Sunday, May 25, 2014

Rogation Sunday

        St. John 14:15-21

And I will pray the Father, and he shall give you another Comforter, that he may abide with you for ever.”

In this morning's Gospel lesson, we have a continuation of the Gospel from last week. The text is part of the farewell discourse, the final teaching of Jesus to his disciples before his arrest, trial and execution, contained in chapters 13 to 17 of St. John's Gospel. In this particular section of it, Jesus consoles the disciples that though they will lose his physical presence yet he will send them another comforter. The disciples are distraught. They are sorrowful. They are in anguish. Their attachment to Jesus is more than just an attachment to an idea like a person who is rabidly attached to a particular social or political cause. No, they are attached to a real man; they love this human being, not least because he has opened their eyes to the truth regarding God and the truth concerning their human situation. In an earlier passage in John's Gospel, Jesus—not surprisingly—makes some controversial remarks. The Evangelist reports that he lost some disciples on account of those remarks. Jesus then questions the twelve, will you also leave? Peter's response is quite wonderful. It speaks to what the disciples felt about their teacher and master. Peter says to Jesus: “Lord, to whom shall we go? thou hast the words of eternal life.” Undoubtedly that question was rolling through their heads—to whom shall we go?--on the night of last supper. It goes without saying that the disciples’ encounter with Jesus changed every aspect of their lives. They gave up their professions; they gave up a settled lifestyle to follow a traveling preacher; mostly importantly, they experienced a spiritual transformation as a result of their encounter with Jesus. I suspect the mere thought of his departure from them would provoke a sense of dismay and revulsion. Deep in them a shudder would rise up at the mere hint of his being taken from them. They did not want their time of earthly fellowship to come to an end.

The man Jesus however was bound by time, and like everything in time, there is a finite end to life and human relationships. This is part of the pain and sorrow and frustration of human existence. But of course, our Lord is more than a mere man. We believe he is the eternal Son of God. In his person, then, both eternity and time are united together. This is part of the mystery of the incarnation. We live in a world of change and decay, a world of time. God does not just perceive this from afar. The Christian story is not that God is only touched remotely by a feeling of sympathy for our time-bound existence. Rather, God takes that existence into himself in the man Jesus. He knows directly the cycles of time: the circle of hunger and satiation; the annual cycle of seasons and harvests; the reality that in the days given to a man to live, he will be preceded by many in death; he will witness some born; and finally he himself will leave others behind at his death. Our Lord, the Son of God, takes all this to himself. He doesn't turn away from the frustration and anguish that time can wreck on us. His embracing of our finite existence reaches a climax in his crucifixion and death. The Apostles' Creed states that our Lord “descended into hell.” In the original Latin of the Creed, the word for “hell” is infernos, literally the place of the dead. In other words, Jesus did not just appear to die. Upon death, he didn't have the after-death equivalent of the presidential suite to ride out his stay. He plunged into the uncertainty of death, about which on this side of the grave we know so little.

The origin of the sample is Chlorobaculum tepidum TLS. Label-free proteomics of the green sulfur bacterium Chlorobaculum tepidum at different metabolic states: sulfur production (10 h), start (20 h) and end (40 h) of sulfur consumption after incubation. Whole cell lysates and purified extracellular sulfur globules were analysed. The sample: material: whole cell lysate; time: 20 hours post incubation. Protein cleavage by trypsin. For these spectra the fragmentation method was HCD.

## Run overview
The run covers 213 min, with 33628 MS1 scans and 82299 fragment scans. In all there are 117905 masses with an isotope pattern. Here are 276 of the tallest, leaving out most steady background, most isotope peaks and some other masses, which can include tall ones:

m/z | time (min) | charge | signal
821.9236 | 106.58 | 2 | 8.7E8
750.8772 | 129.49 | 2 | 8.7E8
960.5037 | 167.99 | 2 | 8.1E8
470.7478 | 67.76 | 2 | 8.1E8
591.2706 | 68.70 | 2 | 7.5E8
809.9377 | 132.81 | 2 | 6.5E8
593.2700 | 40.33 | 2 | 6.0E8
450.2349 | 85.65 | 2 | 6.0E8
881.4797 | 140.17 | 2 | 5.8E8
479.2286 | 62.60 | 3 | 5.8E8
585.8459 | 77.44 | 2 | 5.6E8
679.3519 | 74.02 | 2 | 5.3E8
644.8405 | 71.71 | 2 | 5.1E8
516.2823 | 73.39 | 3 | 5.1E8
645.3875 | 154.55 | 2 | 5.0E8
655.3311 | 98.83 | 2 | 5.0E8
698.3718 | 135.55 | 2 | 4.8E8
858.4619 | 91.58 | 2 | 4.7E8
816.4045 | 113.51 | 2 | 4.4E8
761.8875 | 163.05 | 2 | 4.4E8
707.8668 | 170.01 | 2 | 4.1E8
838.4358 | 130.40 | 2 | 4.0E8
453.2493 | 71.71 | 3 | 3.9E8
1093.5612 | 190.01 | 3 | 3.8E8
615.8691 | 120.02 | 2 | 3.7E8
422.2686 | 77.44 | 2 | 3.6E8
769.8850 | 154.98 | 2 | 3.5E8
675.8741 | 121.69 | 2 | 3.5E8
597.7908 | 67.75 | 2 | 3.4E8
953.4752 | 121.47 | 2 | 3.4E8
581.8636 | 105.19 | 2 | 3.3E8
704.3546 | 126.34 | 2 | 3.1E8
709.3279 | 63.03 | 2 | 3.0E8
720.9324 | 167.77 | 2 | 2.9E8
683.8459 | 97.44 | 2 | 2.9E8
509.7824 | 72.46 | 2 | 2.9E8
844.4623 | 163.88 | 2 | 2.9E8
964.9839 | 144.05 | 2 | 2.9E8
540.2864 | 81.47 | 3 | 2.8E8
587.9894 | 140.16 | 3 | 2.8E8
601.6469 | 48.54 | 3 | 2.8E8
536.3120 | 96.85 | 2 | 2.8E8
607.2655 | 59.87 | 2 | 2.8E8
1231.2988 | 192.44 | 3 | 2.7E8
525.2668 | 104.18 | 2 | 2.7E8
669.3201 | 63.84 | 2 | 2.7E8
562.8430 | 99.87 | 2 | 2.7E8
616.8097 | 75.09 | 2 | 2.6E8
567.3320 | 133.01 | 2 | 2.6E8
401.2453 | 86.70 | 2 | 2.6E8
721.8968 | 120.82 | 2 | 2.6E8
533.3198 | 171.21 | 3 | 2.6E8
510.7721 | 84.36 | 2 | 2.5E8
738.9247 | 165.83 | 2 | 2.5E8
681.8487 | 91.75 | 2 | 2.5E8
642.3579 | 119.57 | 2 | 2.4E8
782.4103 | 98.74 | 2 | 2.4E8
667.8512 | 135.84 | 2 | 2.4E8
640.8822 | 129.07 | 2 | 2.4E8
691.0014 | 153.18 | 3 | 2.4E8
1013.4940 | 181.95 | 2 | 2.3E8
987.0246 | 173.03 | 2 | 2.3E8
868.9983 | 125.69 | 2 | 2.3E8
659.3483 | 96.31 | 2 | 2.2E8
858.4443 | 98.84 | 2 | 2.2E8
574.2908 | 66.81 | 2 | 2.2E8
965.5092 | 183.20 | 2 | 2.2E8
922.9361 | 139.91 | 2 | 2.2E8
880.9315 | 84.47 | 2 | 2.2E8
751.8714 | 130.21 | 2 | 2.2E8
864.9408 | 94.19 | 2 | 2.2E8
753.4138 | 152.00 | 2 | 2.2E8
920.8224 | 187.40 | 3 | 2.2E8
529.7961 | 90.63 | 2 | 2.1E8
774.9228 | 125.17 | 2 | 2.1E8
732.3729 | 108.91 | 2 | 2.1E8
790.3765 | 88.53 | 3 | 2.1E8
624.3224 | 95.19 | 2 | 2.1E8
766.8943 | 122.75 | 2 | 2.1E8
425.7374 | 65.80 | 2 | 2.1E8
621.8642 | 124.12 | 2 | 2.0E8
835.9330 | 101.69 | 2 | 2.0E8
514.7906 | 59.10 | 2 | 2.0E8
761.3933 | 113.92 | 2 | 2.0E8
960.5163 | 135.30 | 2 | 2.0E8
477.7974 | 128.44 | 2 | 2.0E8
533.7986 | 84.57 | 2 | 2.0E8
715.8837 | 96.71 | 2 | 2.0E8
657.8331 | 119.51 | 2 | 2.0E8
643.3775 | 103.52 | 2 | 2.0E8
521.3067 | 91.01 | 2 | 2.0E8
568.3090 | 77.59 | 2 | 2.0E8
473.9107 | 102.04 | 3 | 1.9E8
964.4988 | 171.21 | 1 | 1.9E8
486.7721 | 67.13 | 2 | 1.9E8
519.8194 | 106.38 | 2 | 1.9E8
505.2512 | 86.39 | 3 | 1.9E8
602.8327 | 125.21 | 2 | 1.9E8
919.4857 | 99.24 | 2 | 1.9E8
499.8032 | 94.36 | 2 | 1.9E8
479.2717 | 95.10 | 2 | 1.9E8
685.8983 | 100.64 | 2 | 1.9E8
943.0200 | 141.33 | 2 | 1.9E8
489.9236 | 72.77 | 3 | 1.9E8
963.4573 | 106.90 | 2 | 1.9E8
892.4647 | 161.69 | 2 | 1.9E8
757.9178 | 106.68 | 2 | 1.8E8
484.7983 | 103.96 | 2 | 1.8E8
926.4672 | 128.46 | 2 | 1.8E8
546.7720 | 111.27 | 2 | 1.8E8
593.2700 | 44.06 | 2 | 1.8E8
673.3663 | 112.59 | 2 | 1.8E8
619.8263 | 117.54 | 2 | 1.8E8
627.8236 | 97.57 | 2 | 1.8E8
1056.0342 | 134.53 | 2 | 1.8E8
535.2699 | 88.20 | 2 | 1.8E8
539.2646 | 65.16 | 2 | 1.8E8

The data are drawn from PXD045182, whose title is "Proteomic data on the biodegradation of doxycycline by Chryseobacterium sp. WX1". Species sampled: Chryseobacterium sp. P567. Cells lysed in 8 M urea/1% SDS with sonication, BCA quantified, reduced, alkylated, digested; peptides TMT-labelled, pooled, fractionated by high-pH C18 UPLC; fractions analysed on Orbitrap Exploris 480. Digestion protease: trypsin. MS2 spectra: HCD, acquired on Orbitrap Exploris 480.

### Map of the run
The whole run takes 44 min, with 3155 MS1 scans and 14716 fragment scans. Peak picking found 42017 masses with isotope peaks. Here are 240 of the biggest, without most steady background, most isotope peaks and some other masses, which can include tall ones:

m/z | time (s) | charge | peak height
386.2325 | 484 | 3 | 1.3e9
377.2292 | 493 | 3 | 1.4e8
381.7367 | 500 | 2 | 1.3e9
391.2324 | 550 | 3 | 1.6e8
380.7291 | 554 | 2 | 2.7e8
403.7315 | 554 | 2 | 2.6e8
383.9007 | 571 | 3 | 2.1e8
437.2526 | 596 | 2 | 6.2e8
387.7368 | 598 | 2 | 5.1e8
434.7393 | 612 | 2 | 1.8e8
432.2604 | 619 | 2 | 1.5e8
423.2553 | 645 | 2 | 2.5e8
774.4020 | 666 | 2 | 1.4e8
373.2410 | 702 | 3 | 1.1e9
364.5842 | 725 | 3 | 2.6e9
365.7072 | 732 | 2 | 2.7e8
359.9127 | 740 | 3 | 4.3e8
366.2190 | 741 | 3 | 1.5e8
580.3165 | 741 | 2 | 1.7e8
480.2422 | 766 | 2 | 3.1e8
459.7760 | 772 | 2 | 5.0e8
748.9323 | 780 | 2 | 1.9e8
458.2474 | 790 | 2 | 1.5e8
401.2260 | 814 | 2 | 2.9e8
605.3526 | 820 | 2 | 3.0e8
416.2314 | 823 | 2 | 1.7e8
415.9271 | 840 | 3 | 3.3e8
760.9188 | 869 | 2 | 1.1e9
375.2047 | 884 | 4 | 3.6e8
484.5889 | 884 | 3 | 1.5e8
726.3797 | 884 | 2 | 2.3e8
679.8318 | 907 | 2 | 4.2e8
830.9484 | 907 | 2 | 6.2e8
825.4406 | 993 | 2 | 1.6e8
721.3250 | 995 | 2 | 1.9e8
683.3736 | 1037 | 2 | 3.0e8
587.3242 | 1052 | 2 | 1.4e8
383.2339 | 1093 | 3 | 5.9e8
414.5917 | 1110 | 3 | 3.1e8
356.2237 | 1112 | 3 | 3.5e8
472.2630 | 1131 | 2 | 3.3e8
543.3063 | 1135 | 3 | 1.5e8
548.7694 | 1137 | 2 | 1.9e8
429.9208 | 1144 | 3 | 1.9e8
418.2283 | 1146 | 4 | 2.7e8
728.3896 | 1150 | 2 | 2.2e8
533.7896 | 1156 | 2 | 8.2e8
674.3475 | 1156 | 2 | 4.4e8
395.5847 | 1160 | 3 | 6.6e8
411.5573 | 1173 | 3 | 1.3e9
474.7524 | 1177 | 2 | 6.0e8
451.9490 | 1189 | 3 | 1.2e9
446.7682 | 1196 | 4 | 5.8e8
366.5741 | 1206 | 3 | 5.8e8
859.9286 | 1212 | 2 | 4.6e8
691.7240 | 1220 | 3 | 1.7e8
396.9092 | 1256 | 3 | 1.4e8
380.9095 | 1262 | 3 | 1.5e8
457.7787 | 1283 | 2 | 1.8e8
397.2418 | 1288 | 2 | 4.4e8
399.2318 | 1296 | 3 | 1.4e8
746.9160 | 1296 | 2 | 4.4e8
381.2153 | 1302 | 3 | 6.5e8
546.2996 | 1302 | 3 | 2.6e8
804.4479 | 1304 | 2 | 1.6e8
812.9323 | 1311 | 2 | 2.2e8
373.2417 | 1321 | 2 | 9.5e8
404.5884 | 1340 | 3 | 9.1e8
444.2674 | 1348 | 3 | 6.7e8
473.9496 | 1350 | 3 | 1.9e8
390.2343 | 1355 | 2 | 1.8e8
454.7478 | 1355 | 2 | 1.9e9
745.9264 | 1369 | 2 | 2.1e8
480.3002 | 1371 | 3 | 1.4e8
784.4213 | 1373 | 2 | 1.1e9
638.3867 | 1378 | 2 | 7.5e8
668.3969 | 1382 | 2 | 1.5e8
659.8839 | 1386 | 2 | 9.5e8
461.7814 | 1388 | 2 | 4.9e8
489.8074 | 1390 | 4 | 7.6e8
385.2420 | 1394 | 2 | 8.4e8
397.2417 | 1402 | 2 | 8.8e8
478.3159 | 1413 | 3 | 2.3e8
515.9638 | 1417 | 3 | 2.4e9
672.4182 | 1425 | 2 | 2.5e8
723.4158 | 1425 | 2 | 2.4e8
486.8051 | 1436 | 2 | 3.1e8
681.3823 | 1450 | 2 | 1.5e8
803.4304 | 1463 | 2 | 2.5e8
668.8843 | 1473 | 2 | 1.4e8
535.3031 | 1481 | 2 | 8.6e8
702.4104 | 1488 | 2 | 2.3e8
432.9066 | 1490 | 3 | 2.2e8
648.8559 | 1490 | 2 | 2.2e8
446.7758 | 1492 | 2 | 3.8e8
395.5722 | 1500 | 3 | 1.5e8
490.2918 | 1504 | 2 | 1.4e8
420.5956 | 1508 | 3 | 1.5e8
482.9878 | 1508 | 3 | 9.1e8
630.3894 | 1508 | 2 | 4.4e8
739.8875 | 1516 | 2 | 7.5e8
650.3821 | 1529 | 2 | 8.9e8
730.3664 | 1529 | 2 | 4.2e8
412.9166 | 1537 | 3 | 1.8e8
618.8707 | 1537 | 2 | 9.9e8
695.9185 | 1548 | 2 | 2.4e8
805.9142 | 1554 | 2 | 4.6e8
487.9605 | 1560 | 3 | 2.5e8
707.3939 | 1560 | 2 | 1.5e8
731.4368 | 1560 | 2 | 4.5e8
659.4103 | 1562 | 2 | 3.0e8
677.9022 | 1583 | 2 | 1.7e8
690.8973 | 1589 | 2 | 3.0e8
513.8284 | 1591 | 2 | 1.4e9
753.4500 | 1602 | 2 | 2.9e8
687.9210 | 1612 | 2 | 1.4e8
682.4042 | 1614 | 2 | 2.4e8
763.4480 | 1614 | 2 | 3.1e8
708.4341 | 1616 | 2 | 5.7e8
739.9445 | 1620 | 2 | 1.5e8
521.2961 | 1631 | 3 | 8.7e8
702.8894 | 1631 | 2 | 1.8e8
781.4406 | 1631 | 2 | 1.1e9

Our Lord's resurrection is a triumph over the ravages of time. He, in the words of the Orthodox hymn, tramples down death by death. In these events, he takes away from us the burden of sin; in the words of St. Paul, “God made him who knew no sin to be sin for us that we might be made the righteousness of God in him” (2 Corinthians 5:21). The disciples can and will know a degree of this resurrected life in this world, but it will only be a taste of the full transformation that is yet to come. They are still in this world. We are still in this world. Jesus tells his disciples that are living in time, “I will not leave you comfortless; I will come to you.” Jesus comes to the twelve and us not in the physical reality of his resurrected body. Rather, he sends the Comforter, the Holy Spirit. Now we tend to think of comforting as that which assuages pain, sorrow or disappointment. However, the older meaning of comfort is to strengthen. The Comforter, the Holy Spirit, is sent by our Lord to strengthen us. He comes to give us strength to live in this world as witnesses to the light and love of God. It is the Holy Spirit, the Comforter, who today communicates to us the reality of our Lord Jesus and leads us into the fellowship of the Father and Son. If the Holy Spirit has come, there is a source of joy that is not overcome by the vicissitudes of life. If the Holy Spirit has come, there is the power to love in the way that our Lord loved us, a self-less, self-offering love. If the Holy Spirit has come, there is a peace and faith that knows our Lord is aboard the ship with us, and we need not fear the tempest of even the fiercest storms: he will see us safely to shore. This is the Comforter from the Father, he that will abide with us forever. 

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